Hands-on experiences are the ones we tend to remember the most and cooking classes are always a good way of taking something away with you that’s not materialistic. There are various options with tour companies and also many of the medium to higher range hotels who incidentally let you eat everything afterwards, so if at first, it may seem a little expensive, consider you are getting trained and fed together.
If you indulge yourself in a cookery course there a fair chance you’ll learn how to cook Fiji’s famous Kokada. To liken it to something else it’s fair to compare it as a Fijian version of Ceviche. It is the national dish of Fiji and no wonder, I know plenty of Westerners who eat it every day.
The Kokada is made using the catch of the day but in recent times has evolved to include a variation of duck and lobster. Raw fish is used but marinated in lemon juice to effectively cook it.
Coconut milk is a staple so for those of you with a penchant for Asian food can find a few similarities on individual dishes. The dish is enriched with coconut milk to balance out the acidity and is served with freshly chopped vegetables.
The ladies in the village will show you how to cook it, it’s an easy dish to whip up and as they tell you a great way to use your leftovers in the kitchen.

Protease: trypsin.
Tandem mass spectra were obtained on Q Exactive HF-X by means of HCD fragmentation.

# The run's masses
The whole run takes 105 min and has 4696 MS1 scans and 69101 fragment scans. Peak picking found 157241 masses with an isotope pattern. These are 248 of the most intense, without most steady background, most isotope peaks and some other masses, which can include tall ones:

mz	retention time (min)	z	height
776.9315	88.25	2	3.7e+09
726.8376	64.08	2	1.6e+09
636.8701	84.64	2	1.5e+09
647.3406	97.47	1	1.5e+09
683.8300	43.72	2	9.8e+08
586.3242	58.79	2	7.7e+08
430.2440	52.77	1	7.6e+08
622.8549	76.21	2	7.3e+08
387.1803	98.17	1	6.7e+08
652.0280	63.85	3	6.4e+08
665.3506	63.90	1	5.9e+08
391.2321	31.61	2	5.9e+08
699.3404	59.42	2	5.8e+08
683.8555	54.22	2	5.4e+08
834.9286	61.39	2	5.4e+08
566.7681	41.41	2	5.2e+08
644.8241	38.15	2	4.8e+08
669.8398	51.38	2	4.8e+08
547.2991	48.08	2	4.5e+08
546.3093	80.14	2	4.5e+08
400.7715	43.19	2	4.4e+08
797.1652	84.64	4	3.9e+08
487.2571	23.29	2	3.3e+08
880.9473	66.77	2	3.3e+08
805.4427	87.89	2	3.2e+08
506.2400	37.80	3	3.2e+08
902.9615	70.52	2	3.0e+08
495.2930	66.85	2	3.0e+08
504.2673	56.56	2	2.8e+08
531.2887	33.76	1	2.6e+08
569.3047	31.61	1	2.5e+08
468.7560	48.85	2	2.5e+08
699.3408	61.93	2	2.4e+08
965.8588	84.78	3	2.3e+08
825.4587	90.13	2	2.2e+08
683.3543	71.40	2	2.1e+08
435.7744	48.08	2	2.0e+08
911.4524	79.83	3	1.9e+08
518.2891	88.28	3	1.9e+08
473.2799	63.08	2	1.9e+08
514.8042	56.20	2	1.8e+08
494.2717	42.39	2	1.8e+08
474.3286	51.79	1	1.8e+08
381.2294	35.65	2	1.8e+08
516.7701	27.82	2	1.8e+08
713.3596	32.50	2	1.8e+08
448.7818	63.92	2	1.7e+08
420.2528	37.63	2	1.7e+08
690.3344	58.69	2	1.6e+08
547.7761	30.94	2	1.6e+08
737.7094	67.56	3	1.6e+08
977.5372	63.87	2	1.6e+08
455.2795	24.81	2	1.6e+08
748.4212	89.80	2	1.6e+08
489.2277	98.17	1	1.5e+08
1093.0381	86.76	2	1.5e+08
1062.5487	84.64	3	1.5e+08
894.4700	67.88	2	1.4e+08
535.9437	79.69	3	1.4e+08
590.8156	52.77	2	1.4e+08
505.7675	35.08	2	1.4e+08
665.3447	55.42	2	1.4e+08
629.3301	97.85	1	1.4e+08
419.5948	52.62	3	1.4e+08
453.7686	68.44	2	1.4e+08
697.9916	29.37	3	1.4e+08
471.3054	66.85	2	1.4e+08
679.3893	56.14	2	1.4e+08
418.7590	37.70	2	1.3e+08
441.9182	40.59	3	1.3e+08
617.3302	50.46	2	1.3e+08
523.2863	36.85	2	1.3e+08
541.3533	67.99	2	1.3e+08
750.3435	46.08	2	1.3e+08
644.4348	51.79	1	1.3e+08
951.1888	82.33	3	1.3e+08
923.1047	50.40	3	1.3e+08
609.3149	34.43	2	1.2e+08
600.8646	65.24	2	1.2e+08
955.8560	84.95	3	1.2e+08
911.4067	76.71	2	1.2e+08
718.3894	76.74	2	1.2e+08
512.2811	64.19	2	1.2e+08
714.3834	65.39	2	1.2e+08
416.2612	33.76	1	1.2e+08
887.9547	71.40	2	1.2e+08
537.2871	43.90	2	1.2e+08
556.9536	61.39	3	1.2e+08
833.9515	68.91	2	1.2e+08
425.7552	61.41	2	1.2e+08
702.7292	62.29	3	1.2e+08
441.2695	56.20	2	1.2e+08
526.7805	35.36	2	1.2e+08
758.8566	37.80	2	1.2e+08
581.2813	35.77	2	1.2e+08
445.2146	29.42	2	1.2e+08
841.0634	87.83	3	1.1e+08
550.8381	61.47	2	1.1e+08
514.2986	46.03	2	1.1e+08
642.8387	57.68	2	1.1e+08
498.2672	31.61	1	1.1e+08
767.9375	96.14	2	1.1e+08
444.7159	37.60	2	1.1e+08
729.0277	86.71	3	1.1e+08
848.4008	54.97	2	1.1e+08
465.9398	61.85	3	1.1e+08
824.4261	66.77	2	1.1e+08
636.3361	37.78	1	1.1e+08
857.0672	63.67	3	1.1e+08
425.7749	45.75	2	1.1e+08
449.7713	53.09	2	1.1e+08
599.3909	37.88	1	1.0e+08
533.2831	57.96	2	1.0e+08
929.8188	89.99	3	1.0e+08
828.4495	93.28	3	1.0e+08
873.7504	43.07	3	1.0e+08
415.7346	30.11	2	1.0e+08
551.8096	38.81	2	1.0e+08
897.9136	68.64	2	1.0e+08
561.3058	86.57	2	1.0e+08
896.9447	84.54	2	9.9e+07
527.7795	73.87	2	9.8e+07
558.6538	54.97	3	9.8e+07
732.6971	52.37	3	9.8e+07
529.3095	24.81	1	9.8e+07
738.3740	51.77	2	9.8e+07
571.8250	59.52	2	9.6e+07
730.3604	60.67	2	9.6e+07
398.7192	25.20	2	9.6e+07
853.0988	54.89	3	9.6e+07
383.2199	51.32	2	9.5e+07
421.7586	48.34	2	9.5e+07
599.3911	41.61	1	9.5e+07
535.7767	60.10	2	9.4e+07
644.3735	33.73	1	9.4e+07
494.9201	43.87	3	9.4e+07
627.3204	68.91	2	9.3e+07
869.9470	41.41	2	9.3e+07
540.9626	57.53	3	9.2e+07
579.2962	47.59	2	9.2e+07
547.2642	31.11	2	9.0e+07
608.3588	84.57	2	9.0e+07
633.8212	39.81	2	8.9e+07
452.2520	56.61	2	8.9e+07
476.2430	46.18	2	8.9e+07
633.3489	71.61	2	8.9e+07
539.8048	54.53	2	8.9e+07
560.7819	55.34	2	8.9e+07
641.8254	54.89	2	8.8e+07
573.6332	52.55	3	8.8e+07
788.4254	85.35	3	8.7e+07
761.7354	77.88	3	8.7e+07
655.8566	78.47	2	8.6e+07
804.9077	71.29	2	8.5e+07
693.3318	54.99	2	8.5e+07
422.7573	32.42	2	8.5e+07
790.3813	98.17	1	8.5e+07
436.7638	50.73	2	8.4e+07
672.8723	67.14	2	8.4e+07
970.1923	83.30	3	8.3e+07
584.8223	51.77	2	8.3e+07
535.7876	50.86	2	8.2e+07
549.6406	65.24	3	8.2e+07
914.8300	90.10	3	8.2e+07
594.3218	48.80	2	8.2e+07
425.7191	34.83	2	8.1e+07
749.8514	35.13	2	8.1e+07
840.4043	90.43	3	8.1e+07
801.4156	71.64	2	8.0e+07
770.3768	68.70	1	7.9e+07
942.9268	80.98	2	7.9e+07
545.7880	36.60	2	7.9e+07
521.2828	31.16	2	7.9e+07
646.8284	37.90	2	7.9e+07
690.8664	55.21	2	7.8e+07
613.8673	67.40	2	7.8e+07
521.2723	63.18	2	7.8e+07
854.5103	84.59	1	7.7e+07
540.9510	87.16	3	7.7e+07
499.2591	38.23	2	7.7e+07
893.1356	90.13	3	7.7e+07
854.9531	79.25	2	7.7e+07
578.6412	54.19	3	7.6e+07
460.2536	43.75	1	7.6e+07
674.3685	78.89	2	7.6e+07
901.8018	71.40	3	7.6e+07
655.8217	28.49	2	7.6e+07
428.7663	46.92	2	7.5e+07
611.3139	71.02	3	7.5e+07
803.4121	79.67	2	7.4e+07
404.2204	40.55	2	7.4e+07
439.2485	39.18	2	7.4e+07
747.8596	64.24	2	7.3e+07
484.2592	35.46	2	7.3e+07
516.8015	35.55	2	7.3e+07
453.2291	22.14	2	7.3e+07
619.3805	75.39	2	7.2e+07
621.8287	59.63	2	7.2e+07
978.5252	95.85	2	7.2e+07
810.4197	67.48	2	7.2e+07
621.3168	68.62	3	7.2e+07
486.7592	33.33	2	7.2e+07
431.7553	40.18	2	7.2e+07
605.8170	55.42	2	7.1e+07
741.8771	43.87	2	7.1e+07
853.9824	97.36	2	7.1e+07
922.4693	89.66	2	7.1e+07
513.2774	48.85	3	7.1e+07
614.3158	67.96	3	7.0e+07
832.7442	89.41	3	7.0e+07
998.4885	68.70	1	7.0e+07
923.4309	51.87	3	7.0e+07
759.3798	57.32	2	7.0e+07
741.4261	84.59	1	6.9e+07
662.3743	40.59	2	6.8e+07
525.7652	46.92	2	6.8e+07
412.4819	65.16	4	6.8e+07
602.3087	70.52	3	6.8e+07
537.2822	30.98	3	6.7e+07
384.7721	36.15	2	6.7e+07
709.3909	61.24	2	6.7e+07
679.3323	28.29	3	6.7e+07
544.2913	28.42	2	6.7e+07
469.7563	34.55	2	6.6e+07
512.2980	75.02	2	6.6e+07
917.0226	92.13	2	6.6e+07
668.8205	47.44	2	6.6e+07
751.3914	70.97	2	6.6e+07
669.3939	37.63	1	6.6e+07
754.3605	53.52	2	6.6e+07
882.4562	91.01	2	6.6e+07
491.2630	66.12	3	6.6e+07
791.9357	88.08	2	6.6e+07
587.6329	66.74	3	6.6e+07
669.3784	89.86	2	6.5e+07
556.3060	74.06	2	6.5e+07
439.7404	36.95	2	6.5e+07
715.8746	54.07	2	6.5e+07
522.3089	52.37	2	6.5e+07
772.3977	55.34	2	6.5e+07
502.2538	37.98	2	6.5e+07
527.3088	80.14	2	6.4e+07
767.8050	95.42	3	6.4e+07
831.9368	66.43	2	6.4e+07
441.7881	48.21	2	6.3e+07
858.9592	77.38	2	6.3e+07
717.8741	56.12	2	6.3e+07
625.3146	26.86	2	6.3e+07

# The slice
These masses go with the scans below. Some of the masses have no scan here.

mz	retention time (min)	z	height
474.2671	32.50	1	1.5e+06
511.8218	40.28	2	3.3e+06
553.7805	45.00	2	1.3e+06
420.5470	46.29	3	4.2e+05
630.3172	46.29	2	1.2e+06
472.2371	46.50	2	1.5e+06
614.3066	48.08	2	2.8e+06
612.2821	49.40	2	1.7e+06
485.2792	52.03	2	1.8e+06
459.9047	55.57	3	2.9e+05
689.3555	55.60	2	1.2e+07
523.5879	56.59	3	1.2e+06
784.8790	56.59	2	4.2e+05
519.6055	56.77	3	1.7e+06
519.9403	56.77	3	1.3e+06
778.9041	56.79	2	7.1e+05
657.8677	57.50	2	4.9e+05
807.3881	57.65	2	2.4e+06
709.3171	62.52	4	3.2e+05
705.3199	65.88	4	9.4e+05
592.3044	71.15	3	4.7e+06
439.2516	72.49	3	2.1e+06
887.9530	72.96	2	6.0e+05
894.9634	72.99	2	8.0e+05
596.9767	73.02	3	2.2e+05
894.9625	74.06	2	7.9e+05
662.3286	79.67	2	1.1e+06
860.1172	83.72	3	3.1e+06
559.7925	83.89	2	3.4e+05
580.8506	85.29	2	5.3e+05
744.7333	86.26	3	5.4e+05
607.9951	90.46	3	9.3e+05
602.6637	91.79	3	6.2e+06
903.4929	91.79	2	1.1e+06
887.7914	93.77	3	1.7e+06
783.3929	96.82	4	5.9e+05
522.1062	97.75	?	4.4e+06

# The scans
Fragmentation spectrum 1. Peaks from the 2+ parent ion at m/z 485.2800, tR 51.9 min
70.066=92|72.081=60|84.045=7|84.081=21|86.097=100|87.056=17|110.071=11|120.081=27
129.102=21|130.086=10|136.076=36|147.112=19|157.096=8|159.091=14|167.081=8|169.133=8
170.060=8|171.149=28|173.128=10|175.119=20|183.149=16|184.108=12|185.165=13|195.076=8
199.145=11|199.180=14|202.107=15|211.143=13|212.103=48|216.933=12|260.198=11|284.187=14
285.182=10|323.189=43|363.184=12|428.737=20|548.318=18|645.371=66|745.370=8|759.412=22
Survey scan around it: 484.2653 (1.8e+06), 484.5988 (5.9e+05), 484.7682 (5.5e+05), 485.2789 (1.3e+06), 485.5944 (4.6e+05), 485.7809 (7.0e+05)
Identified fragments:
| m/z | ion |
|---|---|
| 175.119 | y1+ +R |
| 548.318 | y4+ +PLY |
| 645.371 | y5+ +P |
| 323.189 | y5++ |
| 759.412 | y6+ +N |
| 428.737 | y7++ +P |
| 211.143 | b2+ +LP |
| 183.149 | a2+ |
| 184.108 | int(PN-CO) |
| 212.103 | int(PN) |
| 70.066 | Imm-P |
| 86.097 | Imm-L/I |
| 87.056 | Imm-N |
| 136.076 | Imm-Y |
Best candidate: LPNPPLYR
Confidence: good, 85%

7.Get Island Hopping
So you’ve got your feet wet with the island and the local culture, so it’s time to work on that sun tan and find some rays to soak up. So make a beeline for Port Denarau here’s where there are plenty of companies offering cruises for island hopping.
There’s half day, full day and even sleepover options. This is the same as getting a menu that all looks delicious, but its make your mind up time.
My suggestion to cut through the options is to look for anywhere that includes the Mamanuca or Yasawa islands, these two boast incredible beaches, and from information I’ve gathered over the years from other travellers who have been where I haven’t these are still the best beaches. Main ingredients for the trip are beach attire, snorkelling equipment and sunscreen, that’s it!